Philippine Science Letters
Philipp. Sci. Lett. 2017 10 (1) 58-71
available online: June 30, 2017
Email Address: firstname.lastname@example.org
Received: October 19, 2016
Revised: May 17, 2017
Accepted: June 01, 2017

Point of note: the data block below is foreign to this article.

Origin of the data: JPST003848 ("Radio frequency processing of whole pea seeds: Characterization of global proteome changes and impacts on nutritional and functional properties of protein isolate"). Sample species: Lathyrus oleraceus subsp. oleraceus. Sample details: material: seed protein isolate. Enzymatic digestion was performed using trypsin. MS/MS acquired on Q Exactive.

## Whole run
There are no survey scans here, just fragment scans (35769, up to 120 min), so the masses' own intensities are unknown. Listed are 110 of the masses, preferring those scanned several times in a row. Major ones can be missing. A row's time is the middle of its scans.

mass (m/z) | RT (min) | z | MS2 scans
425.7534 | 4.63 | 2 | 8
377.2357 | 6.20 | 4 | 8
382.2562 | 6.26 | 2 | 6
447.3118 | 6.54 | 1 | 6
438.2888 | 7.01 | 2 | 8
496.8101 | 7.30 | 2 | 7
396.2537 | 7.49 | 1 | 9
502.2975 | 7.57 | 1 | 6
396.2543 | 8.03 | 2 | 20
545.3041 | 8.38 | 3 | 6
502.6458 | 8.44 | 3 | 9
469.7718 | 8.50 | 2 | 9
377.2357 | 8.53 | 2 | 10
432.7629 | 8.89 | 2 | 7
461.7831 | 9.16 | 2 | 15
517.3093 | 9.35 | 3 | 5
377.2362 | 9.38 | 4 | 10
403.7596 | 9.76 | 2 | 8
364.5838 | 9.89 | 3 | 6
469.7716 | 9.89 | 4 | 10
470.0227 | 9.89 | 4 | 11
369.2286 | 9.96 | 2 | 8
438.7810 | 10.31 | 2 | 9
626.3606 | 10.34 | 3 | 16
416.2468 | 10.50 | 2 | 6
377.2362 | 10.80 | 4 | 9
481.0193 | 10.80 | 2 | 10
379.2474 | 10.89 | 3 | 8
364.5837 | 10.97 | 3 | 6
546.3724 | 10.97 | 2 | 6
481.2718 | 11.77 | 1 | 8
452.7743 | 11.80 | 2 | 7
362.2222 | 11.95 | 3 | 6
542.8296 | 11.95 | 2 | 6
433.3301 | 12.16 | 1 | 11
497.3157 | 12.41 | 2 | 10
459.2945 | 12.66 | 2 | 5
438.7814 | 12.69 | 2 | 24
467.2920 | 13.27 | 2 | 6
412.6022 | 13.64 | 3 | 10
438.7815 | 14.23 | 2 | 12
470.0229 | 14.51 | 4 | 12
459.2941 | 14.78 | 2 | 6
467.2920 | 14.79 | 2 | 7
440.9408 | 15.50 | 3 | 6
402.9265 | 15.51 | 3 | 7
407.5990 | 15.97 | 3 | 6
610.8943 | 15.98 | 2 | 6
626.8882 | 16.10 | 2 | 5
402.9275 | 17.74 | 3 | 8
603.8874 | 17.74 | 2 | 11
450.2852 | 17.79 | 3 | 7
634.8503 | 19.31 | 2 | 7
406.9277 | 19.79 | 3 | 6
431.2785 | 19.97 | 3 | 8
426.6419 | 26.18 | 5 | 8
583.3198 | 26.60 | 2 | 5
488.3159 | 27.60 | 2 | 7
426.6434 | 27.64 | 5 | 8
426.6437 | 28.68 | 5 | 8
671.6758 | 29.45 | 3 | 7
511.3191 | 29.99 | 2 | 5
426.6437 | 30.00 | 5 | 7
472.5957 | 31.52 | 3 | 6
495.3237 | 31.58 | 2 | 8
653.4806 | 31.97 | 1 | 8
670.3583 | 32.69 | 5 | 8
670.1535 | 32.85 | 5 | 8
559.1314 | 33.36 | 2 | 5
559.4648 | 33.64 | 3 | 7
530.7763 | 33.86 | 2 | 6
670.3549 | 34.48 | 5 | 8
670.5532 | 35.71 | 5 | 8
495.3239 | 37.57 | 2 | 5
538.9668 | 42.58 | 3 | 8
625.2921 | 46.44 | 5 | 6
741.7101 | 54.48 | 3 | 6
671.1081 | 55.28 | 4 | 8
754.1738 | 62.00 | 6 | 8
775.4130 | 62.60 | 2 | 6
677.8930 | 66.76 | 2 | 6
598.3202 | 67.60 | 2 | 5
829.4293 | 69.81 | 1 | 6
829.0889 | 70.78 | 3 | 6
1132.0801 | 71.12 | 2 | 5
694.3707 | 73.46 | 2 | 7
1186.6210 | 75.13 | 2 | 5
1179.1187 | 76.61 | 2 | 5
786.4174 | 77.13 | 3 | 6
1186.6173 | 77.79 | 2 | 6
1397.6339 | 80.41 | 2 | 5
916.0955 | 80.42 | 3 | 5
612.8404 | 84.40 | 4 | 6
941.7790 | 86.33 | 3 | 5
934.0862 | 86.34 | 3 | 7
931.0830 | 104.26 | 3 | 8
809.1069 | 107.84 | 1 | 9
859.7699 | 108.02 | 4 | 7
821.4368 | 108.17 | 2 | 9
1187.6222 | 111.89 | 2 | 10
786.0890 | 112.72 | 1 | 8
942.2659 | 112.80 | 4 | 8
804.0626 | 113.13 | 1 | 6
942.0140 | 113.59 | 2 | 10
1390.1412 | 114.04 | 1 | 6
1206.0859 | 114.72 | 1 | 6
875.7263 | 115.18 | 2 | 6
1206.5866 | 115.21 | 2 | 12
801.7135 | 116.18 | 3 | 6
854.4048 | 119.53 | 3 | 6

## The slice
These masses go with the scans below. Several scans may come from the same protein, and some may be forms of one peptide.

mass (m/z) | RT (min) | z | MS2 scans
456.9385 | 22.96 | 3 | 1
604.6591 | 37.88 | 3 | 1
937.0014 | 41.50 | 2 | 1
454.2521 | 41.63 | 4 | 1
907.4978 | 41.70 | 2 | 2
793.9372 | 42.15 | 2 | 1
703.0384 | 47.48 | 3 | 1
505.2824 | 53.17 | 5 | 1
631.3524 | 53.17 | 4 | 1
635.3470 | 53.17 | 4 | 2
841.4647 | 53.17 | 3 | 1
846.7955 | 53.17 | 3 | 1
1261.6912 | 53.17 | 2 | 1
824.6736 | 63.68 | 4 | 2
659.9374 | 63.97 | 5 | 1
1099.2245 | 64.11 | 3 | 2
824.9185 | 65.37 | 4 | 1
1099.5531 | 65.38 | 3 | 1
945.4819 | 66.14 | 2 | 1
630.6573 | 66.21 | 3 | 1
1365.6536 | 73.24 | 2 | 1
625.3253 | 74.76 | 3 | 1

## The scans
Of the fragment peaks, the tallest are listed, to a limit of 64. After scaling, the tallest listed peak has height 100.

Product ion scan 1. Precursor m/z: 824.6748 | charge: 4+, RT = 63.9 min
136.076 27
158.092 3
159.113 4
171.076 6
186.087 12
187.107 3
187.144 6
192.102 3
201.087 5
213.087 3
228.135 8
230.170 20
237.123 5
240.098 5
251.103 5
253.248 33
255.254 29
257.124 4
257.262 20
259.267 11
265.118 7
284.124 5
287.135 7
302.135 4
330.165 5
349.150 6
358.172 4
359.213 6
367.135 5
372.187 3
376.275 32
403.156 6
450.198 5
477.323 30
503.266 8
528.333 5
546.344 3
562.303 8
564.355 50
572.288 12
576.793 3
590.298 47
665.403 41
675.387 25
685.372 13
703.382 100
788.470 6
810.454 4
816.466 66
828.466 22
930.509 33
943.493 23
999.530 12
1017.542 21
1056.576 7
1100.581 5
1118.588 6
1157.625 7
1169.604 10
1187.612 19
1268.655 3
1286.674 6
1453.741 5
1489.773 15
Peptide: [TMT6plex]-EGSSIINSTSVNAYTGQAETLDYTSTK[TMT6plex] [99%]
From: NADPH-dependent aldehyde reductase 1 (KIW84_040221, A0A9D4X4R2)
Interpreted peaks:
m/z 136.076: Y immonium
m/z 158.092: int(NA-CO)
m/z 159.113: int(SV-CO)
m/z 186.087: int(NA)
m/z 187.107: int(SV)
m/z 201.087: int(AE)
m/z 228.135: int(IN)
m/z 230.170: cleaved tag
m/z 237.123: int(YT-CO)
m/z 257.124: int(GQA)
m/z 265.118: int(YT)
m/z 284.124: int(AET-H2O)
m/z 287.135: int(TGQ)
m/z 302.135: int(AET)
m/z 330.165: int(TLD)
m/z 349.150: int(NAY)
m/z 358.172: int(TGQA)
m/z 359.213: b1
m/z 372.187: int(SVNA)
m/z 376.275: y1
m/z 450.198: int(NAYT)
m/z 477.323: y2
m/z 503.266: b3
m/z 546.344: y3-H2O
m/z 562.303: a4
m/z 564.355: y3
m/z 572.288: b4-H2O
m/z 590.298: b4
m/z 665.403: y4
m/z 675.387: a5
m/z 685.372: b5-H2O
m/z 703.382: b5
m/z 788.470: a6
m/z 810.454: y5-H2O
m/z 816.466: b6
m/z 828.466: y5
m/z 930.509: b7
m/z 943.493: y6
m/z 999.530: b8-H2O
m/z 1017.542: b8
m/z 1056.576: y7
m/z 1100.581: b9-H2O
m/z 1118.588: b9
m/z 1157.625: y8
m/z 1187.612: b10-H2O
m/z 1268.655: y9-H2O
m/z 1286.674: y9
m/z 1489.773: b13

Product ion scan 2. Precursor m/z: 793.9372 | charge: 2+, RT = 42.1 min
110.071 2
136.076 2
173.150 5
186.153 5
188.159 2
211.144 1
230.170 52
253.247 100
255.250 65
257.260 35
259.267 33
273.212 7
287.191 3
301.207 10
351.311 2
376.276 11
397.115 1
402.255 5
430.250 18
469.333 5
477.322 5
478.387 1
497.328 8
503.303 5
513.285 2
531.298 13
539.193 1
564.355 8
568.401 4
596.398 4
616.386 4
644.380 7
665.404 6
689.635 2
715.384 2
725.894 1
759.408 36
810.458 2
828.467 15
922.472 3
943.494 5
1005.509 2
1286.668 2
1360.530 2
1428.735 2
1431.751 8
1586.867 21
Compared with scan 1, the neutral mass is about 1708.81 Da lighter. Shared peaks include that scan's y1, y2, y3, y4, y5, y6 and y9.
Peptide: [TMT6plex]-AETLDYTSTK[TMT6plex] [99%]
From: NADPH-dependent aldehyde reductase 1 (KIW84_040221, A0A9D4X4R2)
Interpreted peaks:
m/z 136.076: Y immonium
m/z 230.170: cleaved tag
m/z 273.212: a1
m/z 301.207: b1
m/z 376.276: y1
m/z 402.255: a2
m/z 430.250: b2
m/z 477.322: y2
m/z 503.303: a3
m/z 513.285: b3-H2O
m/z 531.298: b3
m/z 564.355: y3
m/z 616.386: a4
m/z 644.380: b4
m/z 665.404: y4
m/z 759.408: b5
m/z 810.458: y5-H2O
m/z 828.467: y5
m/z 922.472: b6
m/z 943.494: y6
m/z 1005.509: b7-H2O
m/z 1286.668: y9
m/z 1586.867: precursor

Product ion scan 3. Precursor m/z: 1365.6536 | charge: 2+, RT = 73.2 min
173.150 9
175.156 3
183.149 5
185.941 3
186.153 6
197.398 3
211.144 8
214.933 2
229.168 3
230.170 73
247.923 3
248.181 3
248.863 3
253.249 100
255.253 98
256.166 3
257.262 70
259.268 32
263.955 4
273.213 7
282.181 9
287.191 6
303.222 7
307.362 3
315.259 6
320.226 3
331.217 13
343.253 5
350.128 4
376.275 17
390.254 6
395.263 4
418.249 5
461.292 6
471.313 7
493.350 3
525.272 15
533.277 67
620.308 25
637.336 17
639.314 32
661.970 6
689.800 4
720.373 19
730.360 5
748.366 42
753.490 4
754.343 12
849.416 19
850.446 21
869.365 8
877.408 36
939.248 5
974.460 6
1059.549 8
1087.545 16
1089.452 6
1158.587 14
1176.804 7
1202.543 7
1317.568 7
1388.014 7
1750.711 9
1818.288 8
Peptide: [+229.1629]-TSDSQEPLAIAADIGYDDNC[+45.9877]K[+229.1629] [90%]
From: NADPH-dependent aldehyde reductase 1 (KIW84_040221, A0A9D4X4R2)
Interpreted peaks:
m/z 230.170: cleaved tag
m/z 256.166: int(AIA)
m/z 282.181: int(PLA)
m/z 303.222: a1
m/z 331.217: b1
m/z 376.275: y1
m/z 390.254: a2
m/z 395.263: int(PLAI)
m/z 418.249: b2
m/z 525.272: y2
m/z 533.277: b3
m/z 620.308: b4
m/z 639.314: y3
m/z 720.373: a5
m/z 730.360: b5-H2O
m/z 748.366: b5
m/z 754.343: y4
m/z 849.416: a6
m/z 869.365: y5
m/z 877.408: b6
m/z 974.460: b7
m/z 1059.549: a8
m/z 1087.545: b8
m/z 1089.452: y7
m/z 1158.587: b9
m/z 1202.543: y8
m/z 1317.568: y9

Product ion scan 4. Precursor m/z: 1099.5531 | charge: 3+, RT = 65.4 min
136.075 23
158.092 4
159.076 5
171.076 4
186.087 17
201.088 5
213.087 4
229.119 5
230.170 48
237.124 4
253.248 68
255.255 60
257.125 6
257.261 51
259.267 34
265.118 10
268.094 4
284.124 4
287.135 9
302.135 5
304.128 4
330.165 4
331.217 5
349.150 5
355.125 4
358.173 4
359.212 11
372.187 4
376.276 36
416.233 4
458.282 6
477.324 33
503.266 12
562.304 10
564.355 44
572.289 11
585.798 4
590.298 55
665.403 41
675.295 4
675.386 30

Cytogenetic profiles of five native freshwater gobies from Southern Luzon, Philippines namely, Glossogobius celebius (Velenciennes, 1837), Glossogobius giuris (Hamilton, 1822), Redigobius bikolanus (Herre, 1927), Redigobius dispar (Peters, 1868), and Giuris margaritacea (Valenciennes, 1837) were studied by using basic cytogenetic analysis. G. celebius chromosomes are all telocentric, with a diploid chromosome number of 2n = 50 (FN = 50). Both G. margaritacea and G. giuris have telocentric chromosomes, diploid chromosome number of 2n = 46, and FN = 46. R. bikolanus and R. dispar both have metacentric (m), submetacentric (sm), and telocentric (t) chromosomes although they have different diploid numbers: R. bikolanus has 2n = 40 (10m + 28sm + 2t, FN = 78) while R. dispar has a modal chromosome number of 2n = 44 (24m + 16 sm + 4t, FN = 84). Based on the computed relative lengths of the chromosomes, G. celebius, and R. bikolanus have slightly asymmetrical karyotypes, while G. giuris and R. dispar have symmetrical karyotypes. Cytotaxonomically, the results suggest that G. celebius and R. dispar might be more ancestral than G. giuris and R. bikolanus, respectively. Genetic variation within and among populations was also analyzed by isozyme electrophoresis using seven enzymes and two proteins. Percent (%) polymorphism (20.00–64.71), heterozygosity (0.05–0.50), and average number of alleles (1.23–1.65) indicating high variation of the individuals within the population, were observed among individuals of G. celebius from Social Garden Molawin Creek, G. giuris from Lake Bato, R. dispar from Bulusan Lake, and R. bikolanus and Giuris margaritacea from Pansipit River. The dendrogram based on estimates of genetic identity (0.77– 0.86) and distance (0.15–0.26) showed that G. celebius populations from Laguna, G. giuris populations from Lake Bato and Talisay, and R. dispar populations from Bulusan and Manapao Lakes, were most related.